Stevia First discovers novel plant variant

Stevia First discovers novel plant variant

New plants could enable discovery and production of rare next-generation stevia sweeteners.

Stevia First Corp. (otcqb:STVF), an early-stage agribusiness based in California's Central Valley growing region and focused on the industrial scale production of stevia, the all-natural zero-calorie sweetener that is rapidly transforming the food and beverage industry, is pleased to advise that it has recently identified a novel plant variant through its stevia field trials. The new plant is expected to be useful for discovery and production of rare, next-generation stevia sweeteners, and also for further characterization of key stevia enzymes.

In 2013, the Company screened a total of more than 50,000 stevia plants seeking to identify variants that would be valuable for commercial production of stevia sweeteners. Among these plants, Stevia First was able to identify a single plant that contained a natural gene mutation in an important region of a known stevia enzyme, thereby producing a very unique flavor profile.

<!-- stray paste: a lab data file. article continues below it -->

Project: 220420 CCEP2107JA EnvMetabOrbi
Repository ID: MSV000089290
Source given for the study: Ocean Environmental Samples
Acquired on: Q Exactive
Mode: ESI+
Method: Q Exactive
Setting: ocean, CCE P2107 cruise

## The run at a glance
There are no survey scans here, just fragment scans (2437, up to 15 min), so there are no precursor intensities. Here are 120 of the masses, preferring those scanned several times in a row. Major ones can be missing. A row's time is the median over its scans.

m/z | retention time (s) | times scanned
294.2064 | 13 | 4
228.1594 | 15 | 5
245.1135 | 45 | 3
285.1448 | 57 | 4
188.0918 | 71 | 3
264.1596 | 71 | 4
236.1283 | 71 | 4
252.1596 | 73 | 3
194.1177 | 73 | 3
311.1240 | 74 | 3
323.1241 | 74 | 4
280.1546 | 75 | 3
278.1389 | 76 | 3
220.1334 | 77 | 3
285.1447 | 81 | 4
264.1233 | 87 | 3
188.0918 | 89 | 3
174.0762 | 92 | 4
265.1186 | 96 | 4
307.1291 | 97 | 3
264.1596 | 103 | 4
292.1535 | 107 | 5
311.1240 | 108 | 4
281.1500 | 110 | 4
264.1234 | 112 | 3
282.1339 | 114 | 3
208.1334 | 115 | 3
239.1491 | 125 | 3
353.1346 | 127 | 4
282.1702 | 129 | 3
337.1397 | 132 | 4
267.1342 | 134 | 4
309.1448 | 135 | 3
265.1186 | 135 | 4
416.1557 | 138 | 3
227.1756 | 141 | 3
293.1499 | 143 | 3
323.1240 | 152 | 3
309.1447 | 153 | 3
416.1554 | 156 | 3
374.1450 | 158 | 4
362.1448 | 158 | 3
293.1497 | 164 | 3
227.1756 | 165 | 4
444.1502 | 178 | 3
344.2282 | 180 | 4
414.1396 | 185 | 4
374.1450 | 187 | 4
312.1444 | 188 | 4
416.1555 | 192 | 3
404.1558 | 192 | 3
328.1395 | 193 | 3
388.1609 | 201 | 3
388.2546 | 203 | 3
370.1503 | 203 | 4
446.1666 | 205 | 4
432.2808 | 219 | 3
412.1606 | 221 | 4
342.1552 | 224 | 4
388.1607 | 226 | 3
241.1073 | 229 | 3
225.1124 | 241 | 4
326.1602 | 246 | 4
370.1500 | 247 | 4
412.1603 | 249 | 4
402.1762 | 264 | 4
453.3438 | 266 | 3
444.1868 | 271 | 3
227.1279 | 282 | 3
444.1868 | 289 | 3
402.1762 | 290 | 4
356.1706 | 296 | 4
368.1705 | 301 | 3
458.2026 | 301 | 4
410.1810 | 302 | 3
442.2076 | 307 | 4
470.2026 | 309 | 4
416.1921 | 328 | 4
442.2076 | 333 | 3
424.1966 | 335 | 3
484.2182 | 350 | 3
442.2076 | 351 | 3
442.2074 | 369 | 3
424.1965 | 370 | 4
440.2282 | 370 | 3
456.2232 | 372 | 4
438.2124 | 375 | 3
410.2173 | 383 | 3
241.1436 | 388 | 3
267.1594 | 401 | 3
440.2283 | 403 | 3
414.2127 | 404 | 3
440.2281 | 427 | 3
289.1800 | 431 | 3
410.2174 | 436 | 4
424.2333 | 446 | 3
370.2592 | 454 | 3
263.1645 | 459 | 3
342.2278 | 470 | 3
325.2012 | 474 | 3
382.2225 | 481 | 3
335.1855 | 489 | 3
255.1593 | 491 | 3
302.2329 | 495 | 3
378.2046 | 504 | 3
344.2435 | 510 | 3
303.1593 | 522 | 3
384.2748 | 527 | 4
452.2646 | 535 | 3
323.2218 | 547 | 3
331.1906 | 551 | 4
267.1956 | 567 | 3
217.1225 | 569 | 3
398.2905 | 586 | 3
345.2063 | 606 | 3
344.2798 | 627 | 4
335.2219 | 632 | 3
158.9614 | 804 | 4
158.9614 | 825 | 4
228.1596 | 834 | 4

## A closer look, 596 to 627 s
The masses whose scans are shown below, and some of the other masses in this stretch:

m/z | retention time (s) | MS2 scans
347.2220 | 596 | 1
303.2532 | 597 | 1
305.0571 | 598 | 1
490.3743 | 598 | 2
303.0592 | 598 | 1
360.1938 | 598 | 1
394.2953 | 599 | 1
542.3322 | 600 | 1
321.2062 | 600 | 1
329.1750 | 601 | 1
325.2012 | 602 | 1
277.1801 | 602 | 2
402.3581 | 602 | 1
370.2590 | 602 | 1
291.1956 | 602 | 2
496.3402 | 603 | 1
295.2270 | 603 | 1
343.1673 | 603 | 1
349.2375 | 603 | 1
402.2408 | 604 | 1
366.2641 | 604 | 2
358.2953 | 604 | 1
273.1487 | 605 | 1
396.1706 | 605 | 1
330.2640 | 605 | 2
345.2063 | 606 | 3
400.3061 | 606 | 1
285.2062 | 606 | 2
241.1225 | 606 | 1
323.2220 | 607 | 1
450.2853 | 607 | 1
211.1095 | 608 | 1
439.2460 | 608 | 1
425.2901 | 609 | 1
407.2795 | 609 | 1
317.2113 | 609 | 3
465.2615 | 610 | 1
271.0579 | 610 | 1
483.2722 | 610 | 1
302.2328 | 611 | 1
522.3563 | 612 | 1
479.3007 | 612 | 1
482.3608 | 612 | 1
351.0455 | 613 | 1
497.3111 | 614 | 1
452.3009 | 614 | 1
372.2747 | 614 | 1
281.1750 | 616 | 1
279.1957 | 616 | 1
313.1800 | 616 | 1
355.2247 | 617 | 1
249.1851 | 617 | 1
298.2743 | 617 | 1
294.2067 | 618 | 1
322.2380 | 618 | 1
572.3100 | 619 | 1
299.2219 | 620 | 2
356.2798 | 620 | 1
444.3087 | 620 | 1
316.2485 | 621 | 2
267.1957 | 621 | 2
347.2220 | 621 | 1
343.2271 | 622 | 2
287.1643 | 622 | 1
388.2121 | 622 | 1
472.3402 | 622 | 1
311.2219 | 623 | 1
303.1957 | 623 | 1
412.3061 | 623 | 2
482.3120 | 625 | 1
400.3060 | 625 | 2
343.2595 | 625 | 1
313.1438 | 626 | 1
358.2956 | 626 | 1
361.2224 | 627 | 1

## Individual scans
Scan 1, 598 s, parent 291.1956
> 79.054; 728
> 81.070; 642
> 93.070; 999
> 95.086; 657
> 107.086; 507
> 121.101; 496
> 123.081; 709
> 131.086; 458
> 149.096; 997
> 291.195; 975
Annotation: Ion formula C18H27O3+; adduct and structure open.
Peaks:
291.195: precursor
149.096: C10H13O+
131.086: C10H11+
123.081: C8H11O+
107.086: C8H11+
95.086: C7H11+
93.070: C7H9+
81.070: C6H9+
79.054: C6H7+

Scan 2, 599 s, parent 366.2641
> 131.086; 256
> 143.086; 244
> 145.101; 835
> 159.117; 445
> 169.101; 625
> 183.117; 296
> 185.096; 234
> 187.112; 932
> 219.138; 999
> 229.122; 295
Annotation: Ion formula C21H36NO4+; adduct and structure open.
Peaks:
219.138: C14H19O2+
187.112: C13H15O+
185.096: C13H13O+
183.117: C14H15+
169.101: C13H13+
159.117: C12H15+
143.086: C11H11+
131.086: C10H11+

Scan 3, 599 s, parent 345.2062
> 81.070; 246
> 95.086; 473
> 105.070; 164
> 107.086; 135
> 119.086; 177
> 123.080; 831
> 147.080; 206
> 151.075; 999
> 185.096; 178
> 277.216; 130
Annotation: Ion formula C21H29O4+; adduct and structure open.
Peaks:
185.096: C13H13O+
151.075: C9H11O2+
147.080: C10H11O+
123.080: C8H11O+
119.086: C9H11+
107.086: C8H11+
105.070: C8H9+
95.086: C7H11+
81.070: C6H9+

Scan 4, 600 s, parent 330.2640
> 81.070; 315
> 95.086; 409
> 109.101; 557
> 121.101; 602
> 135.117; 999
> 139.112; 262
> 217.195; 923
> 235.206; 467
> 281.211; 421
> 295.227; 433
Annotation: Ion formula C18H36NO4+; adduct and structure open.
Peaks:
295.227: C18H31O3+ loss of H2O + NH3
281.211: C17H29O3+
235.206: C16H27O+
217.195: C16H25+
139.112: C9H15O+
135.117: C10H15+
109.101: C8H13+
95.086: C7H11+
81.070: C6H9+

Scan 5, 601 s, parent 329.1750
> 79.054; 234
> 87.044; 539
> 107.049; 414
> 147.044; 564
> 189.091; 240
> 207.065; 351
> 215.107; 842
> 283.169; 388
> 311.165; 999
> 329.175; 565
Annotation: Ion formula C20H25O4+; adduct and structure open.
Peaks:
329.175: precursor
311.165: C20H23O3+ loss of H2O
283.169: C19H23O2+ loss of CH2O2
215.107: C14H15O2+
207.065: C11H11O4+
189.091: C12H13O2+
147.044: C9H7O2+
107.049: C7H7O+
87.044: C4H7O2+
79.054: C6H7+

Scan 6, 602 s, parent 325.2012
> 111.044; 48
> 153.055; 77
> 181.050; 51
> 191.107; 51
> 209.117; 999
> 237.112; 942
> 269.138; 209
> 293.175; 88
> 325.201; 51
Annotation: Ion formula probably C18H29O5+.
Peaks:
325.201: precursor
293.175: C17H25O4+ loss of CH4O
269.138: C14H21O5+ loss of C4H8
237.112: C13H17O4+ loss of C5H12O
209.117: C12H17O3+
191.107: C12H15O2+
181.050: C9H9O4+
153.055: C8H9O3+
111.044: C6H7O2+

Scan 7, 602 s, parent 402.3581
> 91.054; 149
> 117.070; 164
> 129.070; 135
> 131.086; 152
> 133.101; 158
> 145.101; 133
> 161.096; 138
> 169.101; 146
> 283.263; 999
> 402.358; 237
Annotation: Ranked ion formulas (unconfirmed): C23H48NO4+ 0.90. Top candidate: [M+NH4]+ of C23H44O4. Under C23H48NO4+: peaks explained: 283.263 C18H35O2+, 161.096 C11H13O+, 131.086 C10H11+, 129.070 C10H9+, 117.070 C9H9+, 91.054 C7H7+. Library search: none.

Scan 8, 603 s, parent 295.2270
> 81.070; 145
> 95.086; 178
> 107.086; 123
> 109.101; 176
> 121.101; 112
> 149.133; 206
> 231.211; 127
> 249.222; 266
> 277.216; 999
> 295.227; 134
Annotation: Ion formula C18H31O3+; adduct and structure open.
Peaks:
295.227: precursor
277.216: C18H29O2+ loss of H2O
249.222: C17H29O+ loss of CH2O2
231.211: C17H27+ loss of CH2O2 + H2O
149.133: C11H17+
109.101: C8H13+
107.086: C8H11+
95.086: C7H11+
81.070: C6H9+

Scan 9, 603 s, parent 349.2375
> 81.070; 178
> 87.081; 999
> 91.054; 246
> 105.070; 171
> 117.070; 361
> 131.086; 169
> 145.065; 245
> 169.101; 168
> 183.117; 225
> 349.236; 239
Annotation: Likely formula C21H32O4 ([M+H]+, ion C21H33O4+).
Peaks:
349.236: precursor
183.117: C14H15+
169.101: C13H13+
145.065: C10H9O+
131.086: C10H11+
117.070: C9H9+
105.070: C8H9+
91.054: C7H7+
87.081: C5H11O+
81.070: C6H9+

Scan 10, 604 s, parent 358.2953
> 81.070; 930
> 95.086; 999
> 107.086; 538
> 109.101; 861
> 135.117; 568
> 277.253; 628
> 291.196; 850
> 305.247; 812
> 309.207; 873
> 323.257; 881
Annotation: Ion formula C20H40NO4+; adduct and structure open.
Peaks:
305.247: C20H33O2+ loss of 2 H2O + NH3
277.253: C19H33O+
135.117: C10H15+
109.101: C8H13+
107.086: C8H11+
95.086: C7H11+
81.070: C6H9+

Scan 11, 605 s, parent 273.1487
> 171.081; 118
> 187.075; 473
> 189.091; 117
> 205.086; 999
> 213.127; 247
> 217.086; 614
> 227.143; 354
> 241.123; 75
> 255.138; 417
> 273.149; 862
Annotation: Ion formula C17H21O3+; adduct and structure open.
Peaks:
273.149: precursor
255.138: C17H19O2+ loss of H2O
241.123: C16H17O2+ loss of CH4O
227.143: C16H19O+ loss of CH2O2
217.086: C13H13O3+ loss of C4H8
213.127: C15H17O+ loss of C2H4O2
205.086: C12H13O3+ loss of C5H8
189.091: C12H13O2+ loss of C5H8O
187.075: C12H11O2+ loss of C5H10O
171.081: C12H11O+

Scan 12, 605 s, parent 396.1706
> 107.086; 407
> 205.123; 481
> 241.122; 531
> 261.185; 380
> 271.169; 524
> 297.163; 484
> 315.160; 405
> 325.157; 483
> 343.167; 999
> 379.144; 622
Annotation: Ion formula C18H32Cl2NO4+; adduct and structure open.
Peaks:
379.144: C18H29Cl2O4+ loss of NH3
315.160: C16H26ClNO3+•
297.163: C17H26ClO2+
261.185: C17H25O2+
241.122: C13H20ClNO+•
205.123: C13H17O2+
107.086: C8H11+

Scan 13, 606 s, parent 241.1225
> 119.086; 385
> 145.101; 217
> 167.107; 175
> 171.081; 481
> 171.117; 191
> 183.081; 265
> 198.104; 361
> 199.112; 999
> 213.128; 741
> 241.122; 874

As a result of this work, the Company is now growing stevia plants that could be useful in a breeding program for the production of rare next-generation stevia sweeteners. Certain forms of stevia found within the leaf taste superior to Reb A, the dominant form of stevia used commonly in retail products today. However, these desirable stevia sweeteners are typically found at low concentrations within the stevia leaf which makes them difficult and expensive to supply at commercial scale using traditional extraction methods.

Stevia First is developing technologies for the production of stevia using fermentation in conjunction with traditional agricultural production. Fermentation-based stevia production methods may bypass or greatly diminish the need for stevia leaf production, which by some estimates accounts for 70% or more of the total costs of traditional stevia extract production.

Company CEO Robert Brooke stated, "This discovery demonstrates the value of our plant sciences efforts and provides us with tools and insights that are uncommon within the stevia industry. In particular, the findings could enable novel breeding work directed towards the discovery and industrial production of rare and desirable stevia sweeteners."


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